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Showing posts from December, 2014

Old Dog--New Tricks

I am trying to figure out how I missed out learning about the the food mill. I just bought one and it is wonderful! I've been making lots of fresh applesauce with the wonderful apples I've been getting from local farmers. With this handy gadget it is super easy. I just quarter the apples and fill up my stock pot until it is about half full. No peeling, coring or seeding is required. I add a cup of water, cover and simmer on the stove until the apples are very soft--mushy soft. Give the apples a stir every now and then to make sure the bottom apples are not sticking to the pot.  I position my food mill over another stock pot and ladle the soft apples in. I just start cranking the handle and beautiful applesauce comes out the bottom. Peels, stems, and seeds stay up top. You turn clockwise to get the applesauce but remember to give a frequent counter-clockwise turn to reposition the apples. You can process the applesauce for canning if you like, but I just ladled it into freezer…

Evangelize Like A Star

My latest article for Catholic Stand is up.  Head on over and read the whole thing.  Here is a snippet:

While the gifts of the Magi offer worthy and valuable meditations, I would like to concentrate instead on the star.The Wise Men were drawn to Christ by the light of a single Christmas Star. The star made no sound. There were no blaring trumpets or chorus of angels. There was only light. In that sense, the star’s role in the Christmas narrative seems passive and almost unintentional. Yet it was enough to inspire three kings to leave the comfort of their homes, traverse an unknown path, and bow down in homage to a child.

Lessons Learned

As I mentioned in the previous post, we have now reached the empty nest phase of our lives. Children still come through our doors but they are visitors, not residents. Overall, I feel very blessed by my children. I know I did the best job as a mom I could do at each stage of their lives. Of course, that does not stop me from musing about "what if's". There are definitely some things I would have done differently if I had the wisdom at age 25 that I now have some three decades later.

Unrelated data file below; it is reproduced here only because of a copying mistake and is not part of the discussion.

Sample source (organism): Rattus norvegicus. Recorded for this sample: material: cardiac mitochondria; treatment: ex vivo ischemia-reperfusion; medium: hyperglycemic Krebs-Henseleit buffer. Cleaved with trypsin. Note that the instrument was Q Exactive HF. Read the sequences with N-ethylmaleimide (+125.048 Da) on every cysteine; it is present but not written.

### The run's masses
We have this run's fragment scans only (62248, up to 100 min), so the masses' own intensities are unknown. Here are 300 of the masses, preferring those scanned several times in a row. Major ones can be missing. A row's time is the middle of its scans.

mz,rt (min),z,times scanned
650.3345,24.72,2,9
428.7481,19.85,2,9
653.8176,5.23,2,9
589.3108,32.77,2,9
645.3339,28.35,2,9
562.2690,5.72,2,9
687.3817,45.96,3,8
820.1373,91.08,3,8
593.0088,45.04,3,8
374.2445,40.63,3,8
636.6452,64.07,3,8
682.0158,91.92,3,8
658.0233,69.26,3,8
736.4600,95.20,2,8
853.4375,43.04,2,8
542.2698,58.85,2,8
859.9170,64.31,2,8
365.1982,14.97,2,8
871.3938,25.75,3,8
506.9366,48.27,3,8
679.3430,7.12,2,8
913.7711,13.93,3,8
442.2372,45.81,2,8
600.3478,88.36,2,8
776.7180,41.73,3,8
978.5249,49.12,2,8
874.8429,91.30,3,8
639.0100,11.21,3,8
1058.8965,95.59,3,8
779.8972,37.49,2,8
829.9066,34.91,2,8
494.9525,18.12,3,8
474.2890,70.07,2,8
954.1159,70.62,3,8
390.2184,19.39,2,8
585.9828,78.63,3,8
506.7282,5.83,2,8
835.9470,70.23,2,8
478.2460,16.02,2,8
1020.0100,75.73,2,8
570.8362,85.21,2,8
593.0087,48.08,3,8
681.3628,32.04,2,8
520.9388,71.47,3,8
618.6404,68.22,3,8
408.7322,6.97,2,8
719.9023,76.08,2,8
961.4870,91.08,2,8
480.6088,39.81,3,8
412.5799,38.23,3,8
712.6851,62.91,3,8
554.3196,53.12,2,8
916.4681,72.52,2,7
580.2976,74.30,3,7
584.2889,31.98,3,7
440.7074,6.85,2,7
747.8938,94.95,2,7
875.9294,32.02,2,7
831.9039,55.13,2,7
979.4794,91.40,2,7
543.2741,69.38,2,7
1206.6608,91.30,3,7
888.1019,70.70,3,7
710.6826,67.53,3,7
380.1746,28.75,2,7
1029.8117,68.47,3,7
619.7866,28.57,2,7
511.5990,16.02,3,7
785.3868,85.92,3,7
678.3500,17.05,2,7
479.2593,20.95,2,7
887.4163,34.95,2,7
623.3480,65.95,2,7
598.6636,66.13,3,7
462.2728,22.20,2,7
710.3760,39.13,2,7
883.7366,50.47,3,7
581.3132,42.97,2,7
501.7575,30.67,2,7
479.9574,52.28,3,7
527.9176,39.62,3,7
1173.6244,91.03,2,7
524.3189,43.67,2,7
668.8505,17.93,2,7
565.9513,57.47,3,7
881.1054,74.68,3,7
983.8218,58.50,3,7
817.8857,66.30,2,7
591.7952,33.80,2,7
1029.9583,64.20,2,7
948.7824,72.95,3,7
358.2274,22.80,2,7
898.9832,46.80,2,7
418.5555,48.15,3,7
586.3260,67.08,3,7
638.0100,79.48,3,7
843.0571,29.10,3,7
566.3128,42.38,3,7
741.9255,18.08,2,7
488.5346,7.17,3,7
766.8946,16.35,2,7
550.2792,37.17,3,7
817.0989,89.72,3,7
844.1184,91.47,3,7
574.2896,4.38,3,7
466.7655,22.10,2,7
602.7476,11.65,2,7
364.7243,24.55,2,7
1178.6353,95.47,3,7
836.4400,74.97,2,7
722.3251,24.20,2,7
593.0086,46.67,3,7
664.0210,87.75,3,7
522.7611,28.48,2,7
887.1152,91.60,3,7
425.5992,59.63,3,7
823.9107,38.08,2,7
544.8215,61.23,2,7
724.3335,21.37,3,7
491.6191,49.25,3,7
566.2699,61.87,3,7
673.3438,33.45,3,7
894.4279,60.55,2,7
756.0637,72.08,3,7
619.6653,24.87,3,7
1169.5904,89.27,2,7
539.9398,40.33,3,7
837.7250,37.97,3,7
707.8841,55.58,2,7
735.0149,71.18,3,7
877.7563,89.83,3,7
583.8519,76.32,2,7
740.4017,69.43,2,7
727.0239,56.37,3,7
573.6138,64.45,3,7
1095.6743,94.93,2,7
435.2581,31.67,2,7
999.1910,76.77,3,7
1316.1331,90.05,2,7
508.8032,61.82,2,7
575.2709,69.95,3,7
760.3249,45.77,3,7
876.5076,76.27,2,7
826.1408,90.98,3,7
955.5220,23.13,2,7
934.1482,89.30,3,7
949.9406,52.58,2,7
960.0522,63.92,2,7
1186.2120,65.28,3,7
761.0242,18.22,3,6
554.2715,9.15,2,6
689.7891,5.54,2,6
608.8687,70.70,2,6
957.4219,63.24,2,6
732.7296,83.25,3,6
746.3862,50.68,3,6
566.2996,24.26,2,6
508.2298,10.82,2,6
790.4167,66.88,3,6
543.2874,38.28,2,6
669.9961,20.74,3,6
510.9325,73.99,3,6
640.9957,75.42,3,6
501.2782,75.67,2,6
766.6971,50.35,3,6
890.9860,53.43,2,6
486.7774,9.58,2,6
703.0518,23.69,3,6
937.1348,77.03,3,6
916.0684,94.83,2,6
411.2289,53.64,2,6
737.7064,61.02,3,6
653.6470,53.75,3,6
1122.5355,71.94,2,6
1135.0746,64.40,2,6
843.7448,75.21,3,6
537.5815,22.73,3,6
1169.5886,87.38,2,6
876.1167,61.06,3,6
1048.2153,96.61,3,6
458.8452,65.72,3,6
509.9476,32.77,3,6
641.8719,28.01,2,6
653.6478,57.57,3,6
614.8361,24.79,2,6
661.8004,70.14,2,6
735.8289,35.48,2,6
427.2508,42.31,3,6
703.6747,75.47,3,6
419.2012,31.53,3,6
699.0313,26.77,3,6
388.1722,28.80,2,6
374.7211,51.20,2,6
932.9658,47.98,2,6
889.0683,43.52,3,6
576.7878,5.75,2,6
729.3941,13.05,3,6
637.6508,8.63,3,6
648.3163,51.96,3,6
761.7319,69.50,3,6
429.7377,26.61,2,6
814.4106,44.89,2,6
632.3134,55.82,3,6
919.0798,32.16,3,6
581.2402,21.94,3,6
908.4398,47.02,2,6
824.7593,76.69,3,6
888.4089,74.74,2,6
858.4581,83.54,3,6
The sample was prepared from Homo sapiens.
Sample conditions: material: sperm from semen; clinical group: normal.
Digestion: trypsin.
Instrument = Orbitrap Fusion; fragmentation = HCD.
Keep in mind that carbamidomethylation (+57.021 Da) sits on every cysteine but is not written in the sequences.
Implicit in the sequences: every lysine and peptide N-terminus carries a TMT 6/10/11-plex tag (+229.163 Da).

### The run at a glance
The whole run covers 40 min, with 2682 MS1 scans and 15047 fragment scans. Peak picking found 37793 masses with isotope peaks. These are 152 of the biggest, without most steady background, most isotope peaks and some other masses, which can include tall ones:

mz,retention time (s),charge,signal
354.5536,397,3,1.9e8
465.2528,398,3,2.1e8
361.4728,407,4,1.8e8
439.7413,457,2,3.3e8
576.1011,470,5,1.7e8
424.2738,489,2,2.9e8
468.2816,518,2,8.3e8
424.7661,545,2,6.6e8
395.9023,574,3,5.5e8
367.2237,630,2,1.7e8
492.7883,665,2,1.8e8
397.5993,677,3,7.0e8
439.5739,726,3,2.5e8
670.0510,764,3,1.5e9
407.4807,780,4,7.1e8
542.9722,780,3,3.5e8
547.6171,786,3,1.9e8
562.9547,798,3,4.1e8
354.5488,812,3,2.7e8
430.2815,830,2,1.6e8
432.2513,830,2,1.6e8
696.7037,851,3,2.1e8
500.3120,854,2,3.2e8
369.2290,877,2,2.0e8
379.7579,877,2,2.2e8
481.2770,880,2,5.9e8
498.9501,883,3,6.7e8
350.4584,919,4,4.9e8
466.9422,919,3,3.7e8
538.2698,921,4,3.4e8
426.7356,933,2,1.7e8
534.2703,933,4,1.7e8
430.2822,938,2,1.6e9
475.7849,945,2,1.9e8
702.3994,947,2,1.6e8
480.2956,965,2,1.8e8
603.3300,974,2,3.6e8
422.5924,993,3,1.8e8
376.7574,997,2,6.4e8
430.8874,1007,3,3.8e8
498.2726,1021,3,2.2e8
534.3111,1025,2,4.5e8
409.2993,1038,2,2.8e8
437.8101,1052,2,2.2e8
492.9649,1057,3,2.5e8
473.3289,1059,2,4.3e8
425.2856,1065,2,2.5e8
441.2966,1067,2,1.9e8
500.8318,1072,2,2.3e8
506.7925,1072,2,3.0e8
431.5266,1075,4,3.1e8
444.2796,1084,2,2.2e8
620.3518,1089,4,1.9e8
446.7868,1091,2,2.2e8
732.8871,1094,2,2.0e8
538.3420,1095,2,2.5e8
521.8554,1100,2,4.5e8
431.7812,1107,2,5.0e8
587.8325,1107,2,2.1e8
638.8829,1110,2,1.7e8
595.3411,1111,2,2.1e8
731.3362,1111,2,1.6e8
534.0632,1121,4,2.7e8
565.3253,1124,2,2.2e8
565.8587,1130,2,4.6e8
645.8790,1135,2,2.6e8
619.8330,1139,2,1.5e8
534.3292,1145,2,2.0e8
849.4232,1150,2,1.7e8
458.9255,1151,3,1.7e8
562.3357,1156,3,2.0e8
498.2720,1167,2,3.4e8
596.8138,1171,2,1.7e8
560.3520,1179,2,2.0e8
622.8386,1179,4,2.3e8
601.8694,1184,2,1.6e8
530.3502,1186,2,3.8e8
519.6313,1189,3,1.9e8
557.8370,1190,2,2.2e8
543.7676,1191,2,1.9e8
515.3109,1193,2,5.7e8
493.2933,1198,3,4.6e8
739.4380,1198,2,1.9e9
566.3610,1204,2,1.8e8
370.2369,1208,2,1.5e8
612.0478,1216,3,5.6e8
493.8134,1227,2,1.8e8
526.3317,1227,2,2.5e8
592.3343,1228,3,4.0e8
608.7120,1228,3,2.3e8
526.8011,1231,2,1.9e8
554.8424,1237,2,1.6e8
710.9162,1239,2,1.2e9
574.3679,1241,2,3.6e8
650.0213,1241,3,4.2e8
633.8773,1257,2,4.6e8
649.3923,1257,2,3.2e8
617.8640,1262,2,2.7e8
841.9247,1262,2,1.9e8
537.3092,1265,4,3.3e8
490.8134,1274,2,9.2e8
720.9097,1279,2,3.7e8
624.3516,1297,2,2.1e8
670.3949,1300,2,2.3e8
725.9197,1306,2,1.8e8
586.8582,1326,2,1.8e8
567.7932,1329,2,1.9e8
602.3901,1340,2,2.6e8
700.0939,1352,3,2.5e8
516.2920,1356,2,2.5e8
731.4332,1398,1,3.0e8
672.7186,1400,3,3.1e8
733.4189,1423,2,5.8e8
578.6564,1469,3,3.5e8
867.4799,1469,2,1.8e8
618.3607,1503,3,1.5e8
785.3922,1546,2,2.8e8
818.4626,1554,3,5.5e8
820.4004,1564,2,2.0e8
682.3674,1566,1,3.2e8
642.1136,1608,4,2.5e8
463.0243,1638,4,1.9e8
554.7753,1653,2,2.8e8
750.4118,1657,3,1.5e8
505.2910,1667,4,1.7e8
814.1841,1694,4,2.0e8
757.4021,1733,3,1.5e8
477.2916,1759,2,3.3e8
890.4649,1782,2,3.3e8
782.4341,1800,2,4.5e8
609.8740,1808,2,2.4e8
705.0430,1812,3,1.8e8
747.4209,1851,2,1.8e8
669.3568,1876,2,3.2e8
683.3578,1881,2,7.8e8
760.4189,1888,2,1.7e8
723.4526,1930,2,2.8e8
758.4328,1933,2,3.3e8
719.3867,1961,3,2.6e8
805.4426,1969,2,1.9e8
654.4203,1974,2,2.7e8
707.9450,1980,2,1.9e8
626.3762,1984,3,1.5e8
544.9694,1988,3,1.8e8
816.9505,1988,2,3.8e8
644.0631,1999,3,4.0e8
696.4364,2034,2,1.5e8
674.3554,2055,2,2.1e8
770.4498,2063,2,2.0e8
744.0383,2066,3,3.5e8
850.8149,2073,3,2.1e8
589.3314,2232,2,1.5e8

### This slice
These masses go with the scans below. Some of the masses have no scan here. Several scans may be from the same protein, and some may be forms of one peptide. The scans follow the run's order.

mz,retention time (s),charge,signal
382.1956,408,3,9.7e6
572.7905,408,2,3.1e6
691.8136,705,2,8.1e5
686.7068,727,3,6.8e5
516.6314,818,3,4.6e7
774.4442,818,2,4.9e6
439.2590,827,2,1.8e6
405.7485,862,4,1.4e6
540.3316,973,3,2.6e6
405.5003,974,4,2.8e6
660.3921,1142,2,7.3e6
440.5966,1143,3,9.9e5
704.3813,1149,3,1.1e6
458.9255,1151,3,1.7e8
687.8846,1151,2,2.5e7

The Advent and Christmas seasons bring this to the forefront. I did always mark the season of Advent with a nativity scene and an Advent wreath. But I was probably ten years in to this parenting adventure before I really appreciated the value of the liturgical calendar. The rhythm of the liturgical seasons with their special feasts and traditions keep a family focused on God's time, not the world's time.

So just looking at Advent and Christmas there are some things I wish I had done …

An Empty Nest Advent

This has been a very different sort of Advent. For the first time since 1986, I have no children in the house as we wind our way towards Christmas. The good news is that the house will be once again filled on Christmas Day. But that does not change the eerie quiet of the last few weeks. There was no discussion of who lights the Advent wreath or where the penguin ornaments should be hung or whose turn is it to mark the Advent calendar. Even one grown child living at home gives me more incentives to mark and observe the season well. My husband went out with no kids to help him and bought the tree. He put the lights on and I put the ornaments on. Just two old adults getting ready for Christmas.